Conspiracy theories about COVID-19 cause real-world problems by making some people reluctant to get vaccinated, wearing masks, or following other guidelines.Some bizarre theories about the virus prompt believers to burn 5G cell towers, Close the vaccination clinic Even ingesting poison that is touted as a cure.
Misinformation and psychology experts The Associated Press interview provides some tips for wondering how to talk to friends or family members who believe in COVID-19 conspiracy theories. Their recommendations are as follows:
Listen but don̵
Keep calm: Arguing with someone about a conspiracy theory may only lead to an increase in blood pressure. Remember, no matter what you say, some people will not change their minds, and arguing about the proven benefits of wearing masks or vaccines will not convince them.
Change the theme: cultivate common experiences and interests to help people focus on interpersonal relationships. If someone is addicted to conspiracy theories, politely say you would rather talk about other things.
As for increasing their defenses against conspiracy theories and misinformation about the virus (or any other subject), experts recommend the following:
Expand your media diet: Checking various news sources (including some mainstream local, national and international media) is the best way to stay up to date and avoid misunderstandings and conspiracy theories. Don’t just rely on social media to get news.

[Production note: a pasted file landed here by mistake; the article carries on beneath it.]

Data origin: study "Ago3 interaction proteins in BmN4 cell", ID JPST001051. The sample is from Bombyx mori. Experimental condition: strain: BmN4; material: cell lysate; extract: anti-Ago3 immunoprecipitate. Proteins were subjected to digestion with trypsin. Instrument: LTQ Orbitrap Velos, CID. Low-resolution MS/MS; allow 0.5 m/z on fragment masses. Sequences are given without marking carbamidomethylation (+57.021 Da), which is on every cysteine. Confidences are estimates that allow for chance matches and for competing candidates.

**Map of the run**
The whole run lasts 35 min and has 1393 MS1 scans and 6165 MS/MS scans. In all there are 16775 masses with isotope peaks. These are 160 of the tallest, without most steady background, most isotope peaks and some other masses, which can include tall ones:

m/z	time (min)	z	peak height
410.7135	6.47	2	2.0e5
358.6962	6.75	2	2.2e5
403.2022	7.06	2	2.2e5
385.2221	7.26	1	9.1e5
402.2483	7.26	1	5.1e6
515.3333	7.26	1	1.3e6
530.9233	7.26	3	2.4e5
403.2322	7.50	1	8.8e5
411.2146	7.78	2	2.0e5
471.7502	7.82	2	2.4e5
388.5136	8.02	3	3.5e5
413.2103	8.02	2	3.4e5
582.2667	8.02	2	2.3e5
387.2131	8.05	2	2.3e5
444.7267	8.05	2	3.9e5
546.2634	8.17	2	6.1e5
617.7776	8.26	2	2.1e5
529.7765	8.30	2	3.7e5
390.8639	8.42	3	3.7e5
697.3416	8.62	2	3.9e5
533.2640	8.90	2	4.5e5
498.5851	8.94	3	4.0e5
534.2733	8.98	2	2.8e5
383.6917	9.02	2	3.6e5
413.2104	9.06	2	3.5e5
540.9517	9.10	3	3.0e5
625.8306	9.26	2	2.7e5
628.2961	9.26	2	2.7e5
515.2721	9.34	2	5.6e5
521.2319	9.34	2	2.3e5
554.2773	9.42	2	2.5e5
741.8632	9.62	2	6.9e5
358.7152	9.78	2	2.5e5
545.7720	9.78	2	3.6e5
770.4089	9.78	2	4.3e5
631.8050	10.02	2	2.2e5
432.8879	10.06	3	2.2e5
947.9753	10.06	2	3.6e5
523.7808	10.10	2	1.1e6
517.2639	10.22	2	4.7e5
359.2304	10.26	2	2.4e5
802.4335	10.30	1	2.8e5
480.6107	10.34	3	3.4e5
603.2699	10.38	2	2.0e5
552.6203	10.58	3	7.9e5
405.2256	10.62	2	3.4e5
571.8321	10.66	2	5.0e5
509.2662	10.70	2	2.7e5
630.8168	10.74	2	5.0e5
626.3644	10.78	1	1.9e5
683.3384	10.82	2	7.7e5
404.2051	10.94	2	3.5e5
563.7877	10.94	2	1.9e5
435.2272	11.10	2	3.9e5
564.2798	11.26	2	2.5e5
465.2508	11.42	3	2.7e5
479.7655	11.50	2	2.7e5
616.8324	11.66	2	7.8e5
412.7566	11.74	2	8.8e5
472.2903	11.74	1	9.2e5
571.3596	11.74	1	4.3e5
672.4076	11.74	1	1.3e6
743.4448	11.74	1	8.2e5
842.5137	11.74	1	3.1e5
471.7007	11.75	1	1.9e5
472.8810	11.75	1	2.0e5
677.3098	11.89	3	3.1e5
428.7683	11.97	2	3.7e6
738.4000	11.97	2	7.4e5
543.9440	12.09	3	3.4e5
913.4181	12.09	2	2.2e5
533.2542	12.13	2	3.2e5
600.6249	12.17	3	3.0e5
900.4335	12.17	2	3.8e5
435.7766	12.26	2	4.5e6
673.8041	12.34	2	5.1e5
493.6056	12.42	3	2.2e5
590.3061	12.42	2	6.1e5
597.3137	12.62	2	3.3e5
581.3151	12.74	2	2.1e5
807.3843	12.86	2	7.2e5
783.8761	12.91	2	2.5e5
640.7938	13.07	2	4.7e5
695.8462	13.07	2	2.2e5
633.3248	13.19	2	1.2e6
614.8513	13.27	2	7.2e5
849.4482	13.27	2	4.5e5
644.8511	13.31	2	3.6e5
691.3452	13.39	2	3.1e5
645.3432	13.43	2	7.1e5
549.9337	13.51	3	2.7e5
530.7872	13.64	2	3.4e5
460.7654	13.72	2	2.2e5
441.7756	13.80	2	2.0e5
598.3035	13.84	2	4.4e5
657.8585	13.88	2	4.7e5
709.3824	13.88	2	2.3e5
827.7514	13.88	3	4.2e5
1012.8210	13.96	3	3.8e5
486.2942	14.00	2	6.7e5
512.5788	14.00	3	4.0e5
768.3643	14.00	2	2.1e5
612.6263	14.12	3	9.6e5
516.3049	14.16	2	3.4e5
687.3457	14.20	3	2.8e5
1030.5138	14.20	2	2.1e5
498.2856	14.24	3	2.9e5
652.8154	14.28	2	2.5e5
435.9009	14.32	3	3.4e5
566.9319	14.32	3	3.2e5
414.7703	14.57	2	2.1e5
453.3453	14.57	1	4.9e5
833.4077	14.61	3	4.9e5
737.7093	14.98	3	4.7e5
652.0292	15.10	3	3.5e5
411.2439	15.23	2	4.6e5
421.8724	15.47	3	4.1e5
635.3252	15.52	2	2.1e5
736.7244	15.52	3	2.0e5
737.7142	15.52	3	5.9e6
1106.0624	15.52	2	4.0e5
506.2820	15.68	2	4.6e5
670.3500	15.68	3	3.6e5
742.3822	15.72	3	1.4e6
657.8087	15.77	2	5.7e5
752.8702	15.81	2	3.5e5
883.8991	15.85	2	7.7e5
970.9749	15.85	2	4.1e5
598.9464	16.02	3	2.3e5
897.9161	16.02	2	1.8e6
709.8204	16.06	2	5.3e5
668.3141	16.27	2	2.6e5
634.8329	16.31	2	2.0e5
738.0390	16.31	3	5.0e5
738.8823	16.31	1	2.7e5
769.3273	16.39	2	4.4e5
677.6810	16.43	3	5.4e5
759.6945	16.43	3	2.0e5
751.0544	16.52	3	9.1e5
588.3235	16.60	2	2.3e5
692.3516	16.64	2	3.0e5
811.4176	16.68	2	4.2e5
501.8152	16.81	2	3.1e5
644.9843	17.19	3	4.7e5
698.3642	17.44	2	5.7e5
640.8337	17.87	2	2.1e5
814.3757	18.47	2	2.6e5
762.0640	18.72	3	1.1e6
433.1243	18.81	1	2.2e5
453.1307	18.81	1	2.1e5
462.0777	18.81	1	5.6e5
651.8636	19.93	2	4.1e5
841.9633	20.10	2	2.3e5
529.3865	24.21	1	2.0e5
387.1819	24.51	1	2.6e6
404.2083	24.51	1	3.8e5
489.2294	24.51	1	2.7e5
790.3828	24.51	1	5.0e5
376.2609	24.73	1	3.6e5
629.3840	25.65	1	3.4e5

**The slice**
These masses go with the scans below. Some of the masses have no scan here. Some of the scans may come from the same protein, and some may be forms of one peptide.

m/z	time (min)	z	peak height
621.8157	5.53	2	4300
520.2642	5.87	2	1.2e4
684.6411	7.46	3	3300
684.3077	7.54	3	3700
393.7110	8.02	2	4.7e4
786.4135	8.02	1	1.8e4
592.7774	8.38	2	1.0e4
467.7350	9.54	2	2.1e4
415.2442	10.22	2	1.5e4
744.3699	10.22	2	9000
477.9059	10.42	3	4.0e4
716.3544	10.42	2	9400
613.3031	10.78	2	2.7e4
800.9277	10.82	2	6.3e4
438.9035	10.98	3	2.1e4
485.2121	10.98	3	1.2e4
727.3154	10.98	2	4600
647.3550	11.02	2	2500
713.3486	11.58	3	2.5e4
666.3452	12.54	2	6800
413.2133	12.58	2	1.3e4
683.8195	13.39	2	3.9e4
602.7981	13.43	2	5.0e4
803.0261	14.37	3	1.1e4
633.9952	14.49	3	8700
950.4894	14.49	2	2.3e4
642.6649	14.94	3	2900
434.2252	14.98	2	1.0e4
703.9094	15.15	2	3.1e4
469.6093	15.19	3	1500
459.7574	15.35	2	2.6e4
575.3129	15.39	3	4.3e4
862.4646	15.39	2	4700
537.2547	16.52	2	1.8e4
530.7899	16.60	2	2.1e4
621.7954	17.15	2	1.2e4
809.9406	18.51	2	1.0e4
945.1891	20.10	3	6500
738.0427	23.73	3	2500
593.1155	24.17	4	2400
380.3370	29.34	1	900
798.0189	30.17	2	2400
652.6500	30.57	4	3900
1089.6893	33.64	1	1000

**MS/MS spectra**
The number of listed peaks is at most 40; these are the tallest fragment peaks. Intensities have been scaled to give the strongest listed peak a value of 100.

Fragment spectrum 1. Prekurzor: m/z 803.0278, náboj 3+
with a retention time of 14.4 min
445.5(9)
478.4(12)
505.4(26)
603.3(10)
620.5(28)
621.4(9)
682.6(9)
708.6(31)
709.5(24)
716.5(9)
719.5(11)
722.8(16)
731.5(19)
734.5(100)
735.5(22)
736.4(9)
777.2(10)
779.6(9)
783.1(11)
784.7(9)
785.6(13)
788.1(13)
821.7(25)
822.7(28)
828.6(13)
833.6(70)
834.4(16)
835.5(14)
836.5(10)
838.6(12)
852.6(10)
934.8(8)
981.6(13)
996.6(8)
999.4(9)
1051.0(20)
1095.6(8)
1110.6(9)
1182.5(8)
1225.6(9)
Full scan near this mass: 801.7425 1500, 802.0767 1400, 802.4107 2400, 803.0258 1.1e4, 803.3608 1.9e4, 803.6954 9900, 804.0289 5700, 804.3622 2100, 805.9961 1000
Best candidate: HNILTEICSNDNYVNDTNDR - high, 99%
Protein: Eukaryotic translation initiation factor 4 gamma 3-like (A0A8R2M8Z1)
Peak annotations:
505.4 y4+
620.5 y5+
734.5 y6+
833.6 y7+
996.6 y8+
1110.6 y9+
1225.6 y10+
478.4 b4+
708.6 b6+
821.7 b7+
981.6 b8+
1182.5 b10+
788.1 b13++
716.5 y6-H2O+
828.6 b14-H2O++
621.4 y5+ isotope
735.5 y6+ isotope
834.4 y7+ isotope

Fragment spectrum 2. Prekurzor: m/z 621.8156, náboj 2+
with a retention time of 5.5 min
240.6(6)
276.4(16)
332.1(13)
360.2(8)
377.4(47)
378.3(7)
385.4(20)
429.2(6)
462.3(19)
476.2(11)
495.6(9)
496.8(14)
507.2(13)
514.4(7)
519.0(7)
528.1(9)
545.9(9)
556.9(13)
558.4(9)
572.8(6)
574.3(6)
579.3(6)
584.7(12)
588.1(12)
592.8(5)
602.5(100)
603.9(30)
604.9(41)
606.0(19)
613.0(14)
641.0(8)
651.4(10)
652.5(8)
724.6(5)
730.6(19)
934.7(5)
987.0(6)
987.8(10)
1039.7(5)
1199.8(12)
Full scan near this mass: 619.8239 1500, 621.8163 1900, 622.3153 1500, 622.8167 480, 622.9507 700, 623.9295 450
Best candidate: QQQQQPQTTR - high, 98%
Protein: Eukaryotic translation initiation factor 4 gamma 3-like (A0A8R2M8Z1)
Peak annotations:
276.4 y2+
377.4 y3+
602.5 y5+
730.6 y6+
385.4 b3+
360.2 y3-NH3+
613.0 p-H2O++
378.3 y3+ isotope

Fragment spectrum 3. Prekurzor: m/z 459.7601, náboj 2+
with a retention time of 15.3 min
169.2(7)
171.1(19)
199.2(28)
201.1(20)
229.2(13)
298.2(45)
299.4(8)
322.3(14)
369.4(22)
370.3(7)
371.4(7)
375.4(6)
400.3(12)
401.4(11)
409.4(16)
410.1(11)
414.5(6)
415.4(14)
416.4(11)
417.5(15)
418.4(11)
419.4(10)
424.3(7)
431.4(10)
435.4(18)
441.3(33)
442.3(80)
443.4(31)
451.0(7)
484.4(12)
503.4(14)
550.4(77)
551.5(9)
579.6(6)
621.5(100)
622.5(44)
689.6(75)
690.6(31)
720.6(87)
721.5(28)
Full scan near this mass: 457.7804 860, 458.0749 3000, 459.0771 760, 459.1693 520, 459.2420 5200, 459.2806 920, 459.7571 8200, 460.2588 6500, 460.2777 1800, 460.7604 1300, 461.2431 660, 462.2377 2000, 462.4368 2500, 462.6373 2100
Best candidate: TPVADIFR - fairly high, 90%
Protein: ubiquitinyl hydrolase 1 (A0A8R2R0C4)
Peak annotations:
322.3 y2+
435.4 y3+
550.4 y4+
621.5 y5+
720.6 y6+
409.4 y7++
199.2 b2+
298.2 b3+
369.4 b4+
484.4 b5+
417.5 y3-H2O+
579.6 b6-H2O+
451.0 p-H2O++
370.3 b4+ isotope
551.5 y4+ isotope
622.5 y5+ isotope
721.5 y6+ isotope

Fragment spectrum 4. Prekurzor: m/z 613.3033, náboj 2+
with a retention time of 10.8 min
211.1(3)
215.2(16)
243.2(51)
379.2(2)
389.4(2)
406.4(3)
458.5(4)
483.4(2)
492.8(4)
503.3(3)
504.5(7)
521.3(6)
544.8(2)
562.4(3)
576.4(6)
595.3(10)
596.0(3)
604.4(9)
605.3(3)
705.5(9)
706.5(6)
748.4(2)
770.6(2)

Check the source: See who wrote the content and who was cited. Do they have a name? Is their position or experience credible for their claims? Are there other opinions expressed in the article? Be wary of claims made by “insiders,” anonymous Internet posters, or anyone who uses rumors as a reason. Also, check the date: misinformation vendors often post old photos or news reports and claim that they are new photos.
Be wary of emotional content: Misinformation and conspiracy theories often use anger, fear, or other emotions. Be cautious when using content with strong emotions or content that is intended to make you angry. If something you read really makes you angry, please wait until your mood cools down before reposting or sending it to a friend.
Verify unconventional claims: If you read some incredible claims – it seems too good, too bad, or too weird to be justified – please check if it is reported elsewhere. If this is an important story, other stores will confirm the details. If the explosive statement is only made on one website or one social media user, beware.
Offline: A pandemic is a time of heightened stress and fear for everyone, and there are many legitimate questions about the virus. Experts say that healthy habits such as exercise, meditation, positive relationships, volunteering and even hobbies can alleviate some fears and make us more resistant to misinformation and conspiracy theories that use our fear or anger.